A Sri Lanka State of Mind
While travelling in Sri Lanka, Kiva Bottero slowed to a stop in the beach town of Negombo and discovered that slow travel is a state of mind. Plus, he learned to cook curry.
Slow travel doesn’t always mean taking months or years off work to ramble around the world. It’s a state of mind. A matter of choice. Do we choose the drive-thru or parking our car and ordering inside. Better yet, how about staying in and cooking at home.
Cooking at home was just what I did at Rani’s Inn in Negombo, Sri Lanka—a kitchen opportunity I never would have had if I’d just torn through town as most people do in Negombo.
With its proximity to the airport, the beachside town has unfortunately become known as the place to crash when you get off the plane. A spot to spend a night or two upon first arriving in Sri Lanka, which doesn’t suffer from the oppressive traffic and pollution of Colombo.
There are better beaches in Sri Lanka, better places for sightseeing and probably better restaurants too. So, yes, the guidebooks are justified in marking it as a stopover point.
Where the guidebooks fall short, however, (as they typically do) is in capturing the human aspect of the place, the culture, the people.
It’s the people that make a place and by extension, it’s the people that generally make a trip special. Beautiful beaches can be found anywhere in the world. Same with mountains, lakes, cities and shopping malls. Sites of historical and cultural significance are great to see, but if it’s culture you’re after, it’s not all bound up in a 2,000-year-old tomb or the made-for-tourists dance performances.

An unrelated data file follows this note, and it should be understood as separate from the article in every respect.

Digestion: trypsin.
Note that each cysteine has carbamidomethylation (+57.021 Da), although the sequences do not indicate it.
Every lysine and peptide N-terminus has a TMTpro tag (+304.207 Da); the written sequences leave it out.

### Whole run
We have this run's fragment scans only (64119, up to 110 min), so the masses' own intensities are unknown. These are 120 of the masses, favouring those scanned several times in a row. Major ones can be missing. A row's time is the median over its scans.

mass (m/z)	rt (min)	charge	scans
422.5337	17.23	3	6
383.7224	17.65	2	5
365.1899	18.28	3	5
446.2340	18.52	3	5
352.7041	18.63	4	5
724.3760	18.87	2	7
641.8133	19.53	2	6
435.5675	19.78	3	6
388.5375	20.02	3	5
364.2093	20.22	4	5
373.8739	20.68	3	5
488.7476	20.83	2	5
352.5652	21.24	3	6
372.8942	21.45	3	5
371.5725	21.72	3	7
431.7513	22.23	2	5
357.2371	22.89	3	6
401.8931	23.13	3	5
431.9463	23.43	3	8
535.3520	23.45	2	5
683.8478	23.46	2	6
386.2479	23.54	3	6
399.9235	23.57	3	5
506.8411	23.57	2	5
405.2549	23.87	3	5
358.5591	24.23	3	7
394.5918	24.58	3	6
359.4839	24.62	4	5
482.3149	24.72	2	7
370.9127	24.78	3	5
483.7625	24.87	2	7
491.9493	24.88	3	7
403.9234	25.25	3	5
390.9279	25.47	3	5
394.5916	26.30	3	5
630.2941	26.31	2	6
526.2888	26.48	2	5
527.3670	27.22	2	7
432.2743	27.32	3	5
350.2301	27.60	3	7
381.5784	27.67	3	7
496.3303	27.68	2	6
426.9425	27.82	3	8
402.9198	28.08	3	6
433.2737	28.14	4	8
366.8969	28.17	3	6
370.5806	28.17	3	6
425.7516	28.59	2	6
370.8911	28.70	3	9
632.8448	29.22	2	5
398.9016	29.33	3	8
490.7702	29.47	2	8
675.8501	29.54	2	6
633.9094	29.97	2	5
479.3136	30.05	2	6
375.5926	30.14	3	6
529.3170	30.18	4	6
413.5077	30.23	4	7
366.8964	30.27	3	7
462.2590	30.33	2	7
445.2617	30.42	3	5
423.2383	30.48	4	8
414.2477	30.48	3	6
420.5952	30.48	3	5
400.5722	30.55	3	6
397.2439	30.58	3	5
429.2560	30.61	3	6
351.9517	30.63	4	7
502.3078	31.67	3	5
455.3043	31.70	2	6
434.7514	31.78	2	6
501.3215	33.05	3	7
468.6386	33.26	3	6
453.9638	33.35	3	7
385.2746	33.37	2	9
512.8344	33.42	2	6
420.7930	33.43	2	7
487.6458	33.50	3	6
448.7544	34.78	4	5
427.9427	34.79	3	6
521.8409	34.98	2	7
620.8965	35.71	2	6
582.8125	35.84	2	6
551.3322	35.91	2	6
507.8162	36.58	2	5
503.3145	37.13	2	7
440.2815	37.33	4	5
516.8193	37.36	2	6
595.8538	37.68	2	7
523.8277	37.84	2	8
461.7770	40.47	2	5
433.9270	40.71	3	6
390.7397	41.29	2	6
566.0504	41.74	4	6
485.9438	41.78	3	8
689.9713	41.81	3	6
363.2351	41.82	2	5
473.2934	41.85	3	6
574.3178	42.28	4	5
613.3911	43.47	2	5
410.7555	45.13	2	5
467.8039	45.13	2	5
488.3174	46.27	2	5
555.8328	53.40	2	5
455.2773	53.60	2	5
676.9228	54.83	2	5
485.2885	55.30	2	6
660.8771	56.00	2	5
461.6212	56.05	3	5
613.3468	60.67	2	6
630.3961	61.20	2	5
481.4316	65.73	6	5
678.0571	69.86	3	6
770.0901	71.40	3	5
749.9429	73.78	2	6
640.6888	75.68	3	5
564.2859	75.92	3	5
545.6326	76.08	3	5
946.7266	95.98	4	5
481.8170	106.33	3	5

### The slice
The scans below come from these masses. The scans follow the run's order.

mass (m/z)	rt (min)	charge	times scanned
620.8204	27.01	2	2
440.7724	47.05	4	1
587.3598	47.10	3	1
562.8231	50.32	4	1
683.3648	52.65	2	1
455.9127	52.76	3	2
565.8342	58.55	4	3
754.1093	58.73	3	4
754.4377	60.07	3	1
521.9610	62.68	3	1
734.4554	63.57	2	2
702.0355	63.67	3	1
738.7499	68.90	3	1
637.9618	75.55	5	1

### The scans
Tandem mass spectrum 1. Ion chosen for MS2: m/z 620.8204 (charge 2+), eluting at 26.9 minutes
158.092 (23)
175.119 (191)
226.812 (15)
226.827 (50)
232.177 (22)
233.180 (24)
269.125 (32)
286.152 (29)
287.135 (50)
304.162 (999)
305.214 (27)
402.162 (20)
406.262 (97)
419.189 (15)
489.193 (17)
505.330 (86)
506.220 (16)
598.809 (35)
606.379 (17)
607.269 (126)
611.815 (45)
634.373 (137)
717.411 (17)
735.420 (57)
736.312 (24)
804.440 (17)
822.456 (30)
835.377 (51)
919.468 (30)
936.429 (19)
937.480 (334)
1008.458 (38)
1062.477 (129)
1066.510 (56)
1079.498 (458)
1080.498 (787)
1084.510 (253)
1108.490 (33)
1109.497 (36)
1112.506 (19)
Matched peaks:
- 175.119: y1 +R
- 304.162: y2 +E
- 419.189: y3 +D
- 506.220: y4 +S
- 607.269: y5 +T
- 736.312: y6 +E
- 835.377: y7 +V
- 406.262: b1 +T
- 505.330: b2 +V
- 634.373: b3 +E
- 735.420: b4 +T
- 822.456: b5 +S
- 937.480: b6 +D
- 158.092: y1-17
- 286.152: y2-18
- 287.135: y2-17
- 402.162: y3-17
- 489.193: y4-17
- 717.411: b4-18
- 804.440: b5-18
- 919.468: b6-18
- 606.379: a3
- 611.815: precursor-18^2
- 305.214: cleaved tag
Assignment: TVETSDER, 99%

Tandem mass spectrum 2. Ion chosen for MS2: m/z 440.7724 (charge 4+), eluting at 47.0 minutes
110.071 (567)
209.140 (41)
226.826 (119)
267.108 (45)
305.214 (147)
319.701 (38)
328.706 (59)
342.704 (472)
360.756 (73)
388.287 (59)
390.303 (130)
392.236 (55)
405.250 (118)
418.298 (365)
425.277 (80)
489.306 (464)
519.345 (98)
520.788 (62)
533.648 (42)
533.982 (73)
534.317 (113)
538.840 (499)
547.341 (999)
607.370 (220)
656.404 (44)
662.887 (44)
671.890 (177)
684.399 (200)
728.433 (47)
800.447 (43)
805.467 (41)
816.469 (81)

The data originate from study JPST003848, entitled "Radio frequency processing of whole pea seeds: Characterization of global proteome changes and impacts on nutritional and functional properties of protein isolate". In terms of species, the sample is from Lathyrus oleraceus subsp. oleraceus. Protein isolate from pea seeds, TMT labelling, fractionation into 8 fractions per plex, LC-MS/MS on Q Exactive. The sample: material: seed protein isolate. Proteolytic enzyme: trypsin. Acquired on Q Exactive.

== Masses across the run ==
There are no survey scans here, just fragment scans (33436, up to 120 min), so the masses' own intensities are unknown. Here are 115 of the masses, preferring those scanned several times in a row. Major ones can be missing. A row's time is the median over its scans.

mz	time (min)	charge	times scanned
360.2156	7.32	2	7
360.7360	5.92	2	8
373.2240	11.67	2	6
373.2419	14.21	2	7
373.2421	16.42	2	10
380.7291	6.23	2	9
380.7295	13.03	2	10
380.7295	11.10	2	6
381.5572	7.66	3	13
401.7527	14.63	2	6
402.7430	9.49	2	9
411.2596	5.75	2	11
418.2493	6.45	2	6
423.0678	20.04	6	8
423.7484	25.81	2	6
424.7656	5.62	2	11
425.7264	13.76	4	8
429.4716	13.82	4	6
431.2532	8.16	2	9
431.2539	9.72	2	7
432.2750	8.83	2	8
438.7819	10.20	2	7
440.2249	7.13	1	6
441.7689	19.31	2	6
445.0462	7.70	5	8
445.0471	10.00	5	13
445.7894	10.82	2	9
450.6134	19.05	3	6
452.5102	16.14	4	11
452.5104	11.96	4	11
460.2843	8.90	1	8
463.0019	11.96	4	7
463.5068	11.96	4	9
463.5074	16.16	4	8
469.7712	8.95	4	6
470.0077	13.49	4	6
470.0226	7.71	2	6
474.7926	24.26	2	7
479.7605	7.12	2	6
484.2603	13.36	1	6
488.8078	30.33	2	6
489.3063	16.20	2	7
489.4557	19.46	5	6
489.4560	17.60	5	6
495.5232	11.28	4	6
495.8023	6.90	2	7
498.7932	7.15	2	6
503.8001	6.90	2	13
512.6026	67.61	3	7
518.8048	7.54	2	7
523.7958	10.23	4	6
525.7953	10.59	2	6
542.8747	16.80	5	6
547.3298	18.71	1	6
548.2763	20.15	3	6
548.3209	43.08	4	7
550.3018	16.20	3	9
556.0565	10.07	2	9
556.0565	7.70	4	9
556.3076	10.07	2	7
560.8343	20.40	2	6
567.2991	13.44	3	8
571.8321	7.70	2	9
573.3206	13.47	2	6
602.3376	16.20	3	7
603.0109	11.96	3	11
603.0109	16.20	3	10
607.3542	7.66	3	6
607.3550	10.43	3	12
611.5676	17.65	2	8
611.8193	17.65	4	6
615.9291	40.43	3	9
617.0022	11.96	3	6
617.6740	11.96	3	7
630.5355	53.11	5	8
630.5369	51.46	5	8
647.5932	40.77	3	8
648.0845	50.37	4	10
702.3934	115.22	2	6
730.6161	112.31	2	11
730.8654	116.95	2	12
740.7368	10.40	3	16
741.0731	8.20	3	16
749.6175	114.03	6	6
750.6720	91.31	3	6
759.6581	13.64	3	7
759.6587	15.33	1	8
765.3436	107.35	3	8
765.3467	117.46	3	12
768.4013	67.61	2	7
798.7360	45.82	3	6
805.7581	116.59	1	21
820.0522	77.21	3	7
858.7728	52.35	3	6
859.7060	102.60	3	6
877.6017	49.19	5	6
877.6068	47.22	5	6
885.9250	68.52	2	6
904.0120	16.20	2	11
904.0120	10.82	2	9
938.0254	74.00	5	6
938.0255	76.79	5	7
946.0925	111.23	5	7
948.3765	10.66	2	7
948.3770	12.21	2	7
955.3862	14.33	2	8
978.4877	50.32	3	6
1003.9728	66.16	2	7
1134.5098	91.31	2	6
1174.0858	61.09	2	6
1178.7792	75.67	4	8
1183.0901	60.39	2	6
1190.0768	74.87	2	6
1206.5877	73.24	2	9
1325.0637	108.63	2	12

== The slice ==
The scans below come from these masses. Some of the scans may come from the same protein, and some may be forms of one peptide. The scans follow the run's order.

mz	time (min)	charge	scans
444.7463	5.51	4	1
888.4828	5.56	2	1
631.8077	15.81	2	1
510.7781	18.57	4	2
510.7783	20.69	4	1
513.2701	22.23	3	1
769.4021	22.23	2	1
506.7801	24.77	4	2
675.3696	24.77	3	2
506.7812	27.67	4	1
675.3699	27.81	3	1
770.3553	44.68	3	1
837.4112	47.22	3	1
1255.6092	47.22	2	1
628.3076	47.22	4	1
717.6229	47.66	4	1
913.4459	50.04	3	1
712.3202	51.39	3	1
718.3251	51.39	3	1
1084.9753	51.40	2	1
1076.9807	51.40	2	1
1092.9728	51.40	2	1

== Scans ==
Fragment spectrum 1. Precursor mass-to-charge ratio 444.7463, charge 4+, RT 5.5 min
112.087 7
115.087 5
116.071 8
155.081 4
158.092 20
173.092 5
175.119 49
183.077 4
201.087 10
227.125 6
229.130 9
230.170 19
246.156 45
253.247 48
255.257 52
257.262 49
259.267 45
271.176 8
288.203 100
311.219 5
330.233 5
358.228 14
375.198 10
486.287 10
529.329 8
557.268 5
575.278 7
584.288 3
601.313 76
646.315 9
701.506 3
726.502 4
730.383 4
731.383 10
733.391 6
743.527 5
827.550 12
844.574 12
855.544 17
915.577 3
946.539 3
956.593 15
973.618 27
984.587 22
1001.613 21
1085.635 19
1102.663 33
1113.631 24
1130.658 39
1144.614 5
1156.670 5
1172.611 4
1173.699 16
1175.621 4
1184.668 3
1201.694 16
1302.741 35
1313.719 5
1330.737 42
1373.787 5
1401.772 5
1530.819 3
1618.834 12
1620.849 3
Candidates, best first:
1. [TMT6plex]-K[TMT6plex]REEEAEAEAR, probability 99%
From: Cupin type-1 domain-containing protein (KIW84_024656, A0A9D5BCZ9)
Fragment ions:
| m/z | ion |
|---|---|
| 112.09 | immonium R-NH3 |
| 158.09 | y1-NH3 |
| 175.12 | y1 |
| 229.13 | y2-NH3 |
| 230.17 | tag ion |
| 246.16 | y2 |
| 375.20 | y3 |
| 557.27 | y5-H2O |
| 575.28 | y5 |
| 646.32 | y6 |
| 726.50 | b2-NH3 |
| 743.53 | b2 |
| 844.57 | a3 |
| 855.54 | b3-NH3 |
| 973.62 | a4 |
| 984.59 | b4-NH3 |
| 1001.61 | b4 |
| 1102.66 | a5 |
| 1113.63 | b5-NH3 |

Checking out those attractions is great, not knocking them, but they only illuminate one side of a nation’s culture, and in the case of Sri Lanka, the ancient, not the living, breathing, present.
I stuck around Negombo for two weeks. Though not long, it was a lot longer than most travellers spend. During my stay I saw many people come and go. It’s a sight the locals get used to, which gives them an excuse to not know your name, and for some, a reason to rip you off.
In my time there I befriended Gayan, a local waiter about my age, hung out at the local joints and met some of his friends. I danced on the beach with the locals. I learned how to make the Sri Lankan staple, rice and curry, and I heard the story of Maurice, a fisherman who lost everything in the 2004 tsunami and was voraciously practicing his English every chance he got. His goal: to get out of poverty and get his two teenage kids the education he didn’t get.
Slowly moving through a place need not take much time, just more time than usual.
Enough time for the people to open up and call you a friend. One of the most beautiful aspects of travel is the element of surprise. Slow down your pace where most people wouldn’t to uncover treasures that otherwise would have gone unseen.